Dog business


I know, it’s been a long time since I sat down and wrote a blog. Not sure why I won’t take time for blogging, usually. I’ve got a kind of blockage with writing. In my head there is so much going on all the time, and in my mind I’m expressing lots of things, but when I sit down, it’s all gone, and my mind goes blank.

So many things happened in the past few months.

The most devastating experience was the death of my wonderful bitch Jo, only 7 years old, on the 28th of June 2013. She ran full speed into a closed glass door, wanting to help me chase a chicken off the flower pot (I had banged on the door, she understood ‘go’). I had forgotten that she would want to help me with this task. It was in our new house, and she probably was not familiar with it yet. First we kind of laughed, but it didn’t take long that she showed signs of concussion. She went downhill from there. After three weeks of ups and downs (mostly downs), the vet suggested we should put her down. Lacking pet insurance and a sufficient budget, we could not afford to pay for diagnostics or an operation. We decided to end her suffering, and she died from an injection, her little cute head in my hands, me talking to her calmingly, looking into her eyes, my husband’s hand on her back. Life left her body within seconds. I lost my best friend, my baby, my comfort and joy.

It is true that writing brings one in contact with one’s emotions. I realise I’m not over it. I miss this great little dog, that had such a huge personality, so much.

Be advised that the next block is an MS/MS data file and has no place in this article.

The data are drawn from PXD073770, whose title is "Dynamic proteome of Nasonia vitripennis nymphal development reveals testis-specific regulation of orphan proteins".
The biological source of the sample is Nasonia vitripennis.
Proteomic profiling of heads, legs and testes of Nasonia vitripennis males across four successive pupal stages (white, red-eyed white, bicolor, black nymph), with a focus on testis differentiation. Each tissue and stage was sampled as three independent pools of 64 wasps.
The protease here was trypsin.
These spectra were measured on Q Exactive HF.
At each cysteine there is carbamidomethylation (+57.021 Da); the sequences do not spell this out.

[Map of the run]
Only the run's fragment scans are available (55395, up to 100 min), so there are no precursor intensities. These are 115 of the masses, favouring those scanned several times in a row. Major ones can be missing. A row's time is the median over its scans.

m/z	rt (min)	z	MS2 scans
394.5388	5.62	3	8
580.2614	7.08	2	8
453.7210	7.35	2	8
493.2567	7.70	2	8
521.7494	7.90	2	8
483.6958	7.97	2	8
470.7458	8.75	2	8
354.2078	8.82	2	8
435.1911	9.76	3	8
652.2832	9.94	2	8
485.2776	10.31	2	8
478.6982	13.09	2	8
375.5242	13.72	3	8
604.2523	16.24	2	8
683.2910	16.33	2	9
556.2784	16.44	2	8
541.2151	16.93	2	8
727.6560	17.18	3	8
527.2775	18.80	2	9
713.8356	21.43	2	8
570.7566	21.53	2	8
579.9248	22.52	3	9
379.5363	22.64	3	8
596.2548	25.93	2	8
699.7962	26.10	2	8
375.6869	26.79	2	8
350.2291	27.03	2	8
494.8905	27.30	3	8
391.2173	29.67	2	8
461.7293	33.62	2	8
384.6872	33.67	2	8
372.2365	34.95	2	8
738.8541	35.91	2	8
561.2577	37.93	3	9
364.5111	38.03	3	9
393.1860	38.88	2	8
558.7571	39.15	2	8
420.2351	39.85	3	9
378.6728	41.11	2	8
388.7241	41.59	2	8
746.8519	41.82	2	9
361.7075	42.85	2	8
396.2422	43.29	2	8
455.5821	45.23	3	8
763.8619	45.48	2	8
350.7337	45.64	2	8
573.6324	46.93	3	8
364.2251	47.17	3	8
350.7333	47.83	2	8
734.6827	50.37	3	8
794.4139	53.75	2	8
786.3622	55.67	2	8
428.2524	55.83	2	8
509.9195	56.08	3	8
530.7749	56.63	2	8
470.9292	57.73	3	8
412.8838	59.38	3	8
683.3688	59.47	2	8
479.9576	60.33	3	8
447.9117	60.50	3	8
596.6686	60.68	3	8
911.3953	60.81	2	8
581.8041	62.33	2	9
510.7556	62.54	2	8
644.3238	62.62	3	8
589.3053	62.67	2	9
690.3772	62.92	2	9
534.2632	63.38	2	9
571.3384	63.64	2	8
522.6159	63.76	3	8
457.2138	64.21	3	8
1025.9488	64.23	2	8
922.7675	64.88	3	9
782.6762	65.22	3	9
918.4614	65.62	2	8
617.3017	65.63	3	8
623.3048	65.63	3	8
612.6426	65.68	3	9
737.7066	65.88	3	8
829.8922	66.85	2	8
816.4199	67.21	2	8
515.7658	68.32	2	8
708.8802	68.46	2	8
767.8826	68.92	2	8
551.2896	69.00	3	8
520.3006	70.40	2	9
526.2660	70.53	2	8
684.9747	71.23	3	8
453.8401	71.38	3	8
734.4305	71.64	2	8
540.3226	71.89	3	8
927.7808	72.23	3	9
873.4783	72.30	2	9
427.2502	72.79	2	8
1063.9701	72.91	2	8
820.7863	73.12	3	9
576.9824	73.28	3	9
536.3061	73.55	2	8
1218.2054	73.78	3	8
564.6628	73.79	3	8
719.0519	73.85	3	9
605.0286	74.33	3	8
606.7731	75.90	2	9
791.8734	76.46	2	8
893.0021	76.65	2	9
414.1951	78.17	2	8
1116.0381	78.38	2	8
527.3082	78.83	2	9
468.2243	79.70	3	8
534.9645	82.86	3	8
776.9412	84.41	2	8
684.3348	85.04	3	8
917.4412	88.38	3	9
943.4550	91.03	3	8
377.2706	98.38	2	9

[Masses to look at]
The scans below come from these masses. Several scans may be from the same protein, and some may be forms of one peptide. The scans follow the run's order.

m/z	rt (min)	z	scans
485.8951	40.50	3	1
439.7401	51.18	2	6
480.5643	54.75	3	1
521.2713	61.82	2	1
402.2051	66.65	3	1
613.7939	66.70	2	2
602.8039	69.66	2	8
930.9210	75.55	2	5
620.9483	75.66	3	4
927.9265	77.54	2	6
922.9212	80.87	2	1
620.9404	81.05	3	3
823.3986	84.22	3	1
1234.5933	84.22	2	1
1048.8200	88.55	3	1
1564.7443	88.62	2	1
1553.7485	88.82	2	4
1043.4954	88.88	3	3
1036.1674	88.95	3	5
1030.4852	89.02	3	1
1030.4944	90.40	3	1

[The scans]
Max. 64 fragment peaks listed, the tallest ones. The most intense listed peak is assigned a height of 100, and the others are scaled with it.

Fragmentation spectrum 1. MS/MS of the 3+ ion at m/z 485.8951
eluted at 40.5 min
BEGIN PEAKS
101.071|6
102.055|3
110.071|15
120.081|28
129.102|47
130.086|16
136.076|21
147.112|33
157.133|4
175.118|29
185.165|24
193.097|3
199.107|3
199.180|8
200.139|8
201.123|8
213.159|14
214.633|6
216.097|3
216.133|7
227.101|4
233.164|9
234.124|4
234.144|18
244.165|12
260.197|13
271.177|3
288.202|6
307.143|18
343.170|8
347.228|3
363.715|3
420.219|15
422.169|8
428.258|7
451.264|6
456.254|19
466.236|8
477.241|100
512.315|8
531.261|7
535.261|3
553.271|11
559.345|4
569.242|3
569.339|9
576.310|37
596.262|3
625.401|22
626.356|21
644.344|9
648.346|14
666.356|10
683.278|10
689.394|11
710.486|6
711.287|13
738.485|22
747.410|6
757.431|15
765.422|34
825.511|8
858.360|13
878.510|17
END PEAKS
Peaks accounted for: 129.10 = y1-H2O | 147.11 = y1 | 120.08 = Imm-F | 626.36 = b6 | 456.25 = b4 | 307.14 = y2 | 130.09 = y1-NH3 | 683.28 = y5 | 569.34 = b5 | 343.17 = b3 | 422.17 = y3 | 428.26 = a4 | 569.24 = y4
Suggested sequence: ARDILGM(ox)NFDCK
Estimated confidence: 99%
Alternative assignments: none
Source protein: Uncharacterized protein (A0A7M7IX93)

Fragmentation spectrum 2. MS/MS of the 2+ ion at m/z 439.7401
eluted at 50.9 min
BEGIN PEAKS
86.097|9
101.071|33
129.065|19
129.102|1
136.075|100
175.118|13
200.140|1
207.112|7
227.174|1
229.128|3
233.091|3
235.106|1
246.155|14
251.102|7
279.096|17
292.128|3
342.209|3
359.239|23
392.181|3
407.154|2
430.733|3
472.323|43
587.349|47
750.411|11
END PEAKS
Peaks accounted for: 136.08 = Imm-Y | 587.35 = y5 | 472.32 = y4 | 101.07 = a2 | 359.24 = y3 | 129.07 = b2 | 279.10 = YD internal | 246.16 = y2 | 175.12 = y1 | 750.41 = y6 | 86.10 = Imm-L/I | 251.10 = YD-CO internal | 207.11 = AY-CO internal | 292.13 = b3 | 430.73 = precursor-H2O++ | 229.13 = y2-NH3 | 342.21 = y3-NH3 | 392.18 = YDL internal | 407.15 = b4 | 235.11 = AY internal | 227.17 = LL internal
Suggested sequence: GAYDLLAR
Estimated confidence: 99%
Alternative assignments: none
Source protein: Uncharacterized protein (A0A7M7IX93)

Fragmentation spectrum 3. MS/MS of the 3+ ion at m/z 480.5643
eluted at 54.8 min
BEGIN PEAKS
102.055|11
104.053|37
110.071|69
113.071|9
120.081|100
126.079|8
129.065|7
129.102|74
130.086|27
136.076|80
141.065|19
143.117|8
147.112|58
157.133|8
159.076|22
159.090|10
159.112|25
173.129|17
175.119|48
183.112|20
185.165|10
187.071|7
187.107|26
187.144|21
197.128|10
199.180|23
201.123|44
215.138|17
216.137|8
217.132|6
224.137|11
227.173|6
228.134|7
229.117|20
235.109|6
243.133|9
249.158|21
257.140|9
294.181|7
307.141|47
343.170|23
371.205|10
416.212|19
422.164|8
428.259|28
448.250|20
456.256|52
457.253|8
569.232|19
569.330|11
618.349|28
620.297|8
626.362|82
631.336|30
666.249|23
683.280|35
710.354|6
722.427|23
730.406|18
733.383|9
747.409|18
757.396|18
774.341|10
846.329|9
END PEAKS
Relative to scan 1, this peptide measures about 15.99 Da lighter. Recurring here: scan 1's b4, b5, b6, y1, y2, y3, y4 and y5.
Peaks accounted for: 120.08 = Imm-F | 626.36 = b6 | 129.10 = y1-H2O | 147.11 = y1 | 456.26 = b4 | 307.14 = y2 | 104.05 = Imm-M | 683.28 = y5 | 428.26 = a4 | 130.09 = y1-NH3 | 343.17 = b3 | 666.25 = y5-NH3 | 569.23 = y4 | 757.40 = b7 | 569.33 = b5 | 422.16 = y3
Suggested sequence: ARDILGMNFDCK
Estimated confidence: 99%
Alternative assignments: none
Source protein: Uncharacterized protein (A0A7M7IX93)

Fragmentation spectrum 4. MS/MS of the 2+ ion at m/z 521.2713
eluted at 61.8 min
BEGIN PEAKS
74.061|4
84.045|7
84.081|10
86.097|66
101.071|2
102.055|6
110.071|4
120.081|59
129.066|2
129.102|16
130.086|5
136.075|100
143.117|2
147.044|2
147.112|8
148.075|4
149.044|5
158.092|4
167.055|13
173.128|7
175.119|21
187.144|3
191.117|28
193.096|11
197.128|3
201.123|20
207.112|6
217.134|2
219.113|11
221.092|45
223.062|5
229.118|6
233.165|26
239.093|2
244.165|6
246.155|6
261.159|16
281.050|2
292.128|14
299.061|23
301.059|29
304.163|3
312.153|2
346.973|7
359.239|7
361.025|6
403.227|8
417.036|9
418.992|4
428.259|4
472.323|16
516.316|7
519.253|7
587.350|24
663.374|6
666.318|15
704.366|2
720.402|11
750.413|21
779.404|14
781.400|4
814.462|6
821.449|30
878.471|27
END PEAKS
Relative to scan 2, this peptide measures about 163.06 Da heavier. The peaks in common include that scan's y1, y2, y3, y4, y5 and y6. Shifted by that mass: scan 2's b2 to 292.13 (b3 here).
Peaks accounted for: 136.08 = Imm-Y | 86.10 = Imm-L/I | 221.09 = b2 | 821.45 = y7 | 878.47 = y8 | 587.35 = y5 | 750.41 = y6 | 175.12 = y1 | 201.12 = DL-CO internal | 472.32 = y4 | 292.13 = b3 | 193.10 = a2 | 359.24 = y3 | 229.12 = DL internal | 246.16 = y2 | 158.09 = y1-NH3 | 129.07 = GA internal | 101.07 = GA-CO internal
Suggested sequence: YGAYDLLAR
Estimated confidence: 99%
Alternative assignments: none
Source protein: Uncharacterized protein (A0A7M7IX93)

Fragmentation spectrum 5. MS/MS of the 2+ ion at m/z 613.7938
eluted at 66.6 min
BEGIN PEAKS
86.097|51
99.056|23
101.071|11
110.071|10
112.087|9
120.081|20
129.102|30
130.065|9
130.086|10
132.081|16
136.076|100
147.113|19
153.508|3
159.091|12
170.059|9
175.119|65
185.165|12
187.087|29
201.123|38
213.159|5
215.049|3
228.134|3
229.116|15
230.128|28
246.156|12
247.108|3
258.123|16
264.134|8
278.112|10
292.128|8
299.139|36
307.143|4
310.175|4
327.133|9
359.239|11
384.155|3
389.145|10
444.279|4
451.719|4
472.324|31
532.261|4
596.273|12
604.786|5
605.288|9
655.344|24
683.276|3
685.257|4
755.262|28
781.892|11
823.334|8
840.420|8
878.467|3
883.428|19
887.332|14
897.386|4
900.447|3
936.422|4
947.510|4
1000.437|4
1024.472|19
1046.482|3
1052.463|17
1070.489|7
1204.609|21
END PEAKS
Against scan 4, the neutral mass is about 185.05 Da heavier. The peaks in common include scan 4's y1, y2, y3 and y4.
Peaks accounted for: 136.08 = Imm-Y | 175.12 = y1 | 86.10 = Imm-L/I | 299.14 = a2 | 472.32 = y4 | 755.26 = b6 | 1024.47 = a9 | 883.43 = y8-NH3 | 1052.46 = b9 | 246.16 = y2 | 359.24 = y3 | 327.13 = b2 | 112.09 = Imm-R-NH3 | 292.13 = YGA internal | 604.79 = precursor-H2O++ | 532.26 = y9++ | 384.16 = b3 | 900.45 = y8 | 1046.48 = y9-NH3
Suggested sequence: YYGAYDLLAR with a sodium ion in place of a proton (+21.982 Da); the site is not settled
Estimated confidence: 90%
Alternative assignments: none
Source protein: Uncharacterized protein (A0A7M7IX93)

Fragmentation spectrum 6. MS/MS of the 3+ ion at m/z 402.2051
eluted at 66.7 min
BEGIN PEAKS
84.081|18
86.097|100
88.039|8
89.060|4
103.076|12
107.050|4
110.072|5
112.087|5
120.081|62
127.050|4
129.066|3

We still had Charlie, her son. That was in a way comforting, but also reminding us of Jo all the time. He had to get used to being alone now, when we were at work. I don’t think he was happy; he was not as happy as he used to be. I hated his expression when I left him every morning, as if he was asking: “Why are you leaving me alone?”

We hardly got a break. Only a week later Charlie was bitten by a Husky, while he was with his “Every-other-weekend”-family, and he was badly wounded in his left back leg.

The whole dog experience was devastating and draining. It was also not good for our finances. We struggled a lot and still do.

Charlie recovered within the next 4 weeks and is now fine again, fortunately.

But more happened with regard to dog business.

While we were on holiday, we received a text from Charlie’s “Every-other-weekend”-family, asking whether they could adopt him. Boom! Even though it didn’t come unexpected, it hit us more than we thought. Charlie would get the opportunity to become a therapeutic school dog with the mother of that family. He would gain a family with four children still living in the household who all adore him. We talked a lot, we slept over it. And in the end, after about two weeks, we felt we would enjoy the new freedom this would give us, knowing that our dog would have it even better at his new place. We agreed; and he is gone now.

And here I am, grieving again. This time self-inflicted. But at the same time I feel the joy of this new chapter in our lives, my husband’s and mine. Charlie left a hole. And I’m not quite filling it yet. But I get spells of happiness that I now can do whatever I want with my free time. When I get that feeling of guilt, I remind myself that our dog is young and adaptable. He loves that other family and he is loved to bits and to pieces. And he might bring a lot of joy and happiness into young people’s lives at school – if he passes his exams. We’ve done the right thing. I know it.

The other thing I/we had to deal with is the criticism from our grown-up children (five of them). Some accepted our decision quite easily, some took it quite hard. I became very aware that we took a decision that hurt our children, and that we will have to live with the feeling of having caused them grief, especially so quickly after Jo’s death. I am very proud to say that they all decided to let Charlie go and support us. We are blessed with wonderful children.

I leave it here for now. All of a sudden I could write and write and write.

For next time: I’d like to share what happened job-wise and how my talk at the YES group went.

Bless you all! xXx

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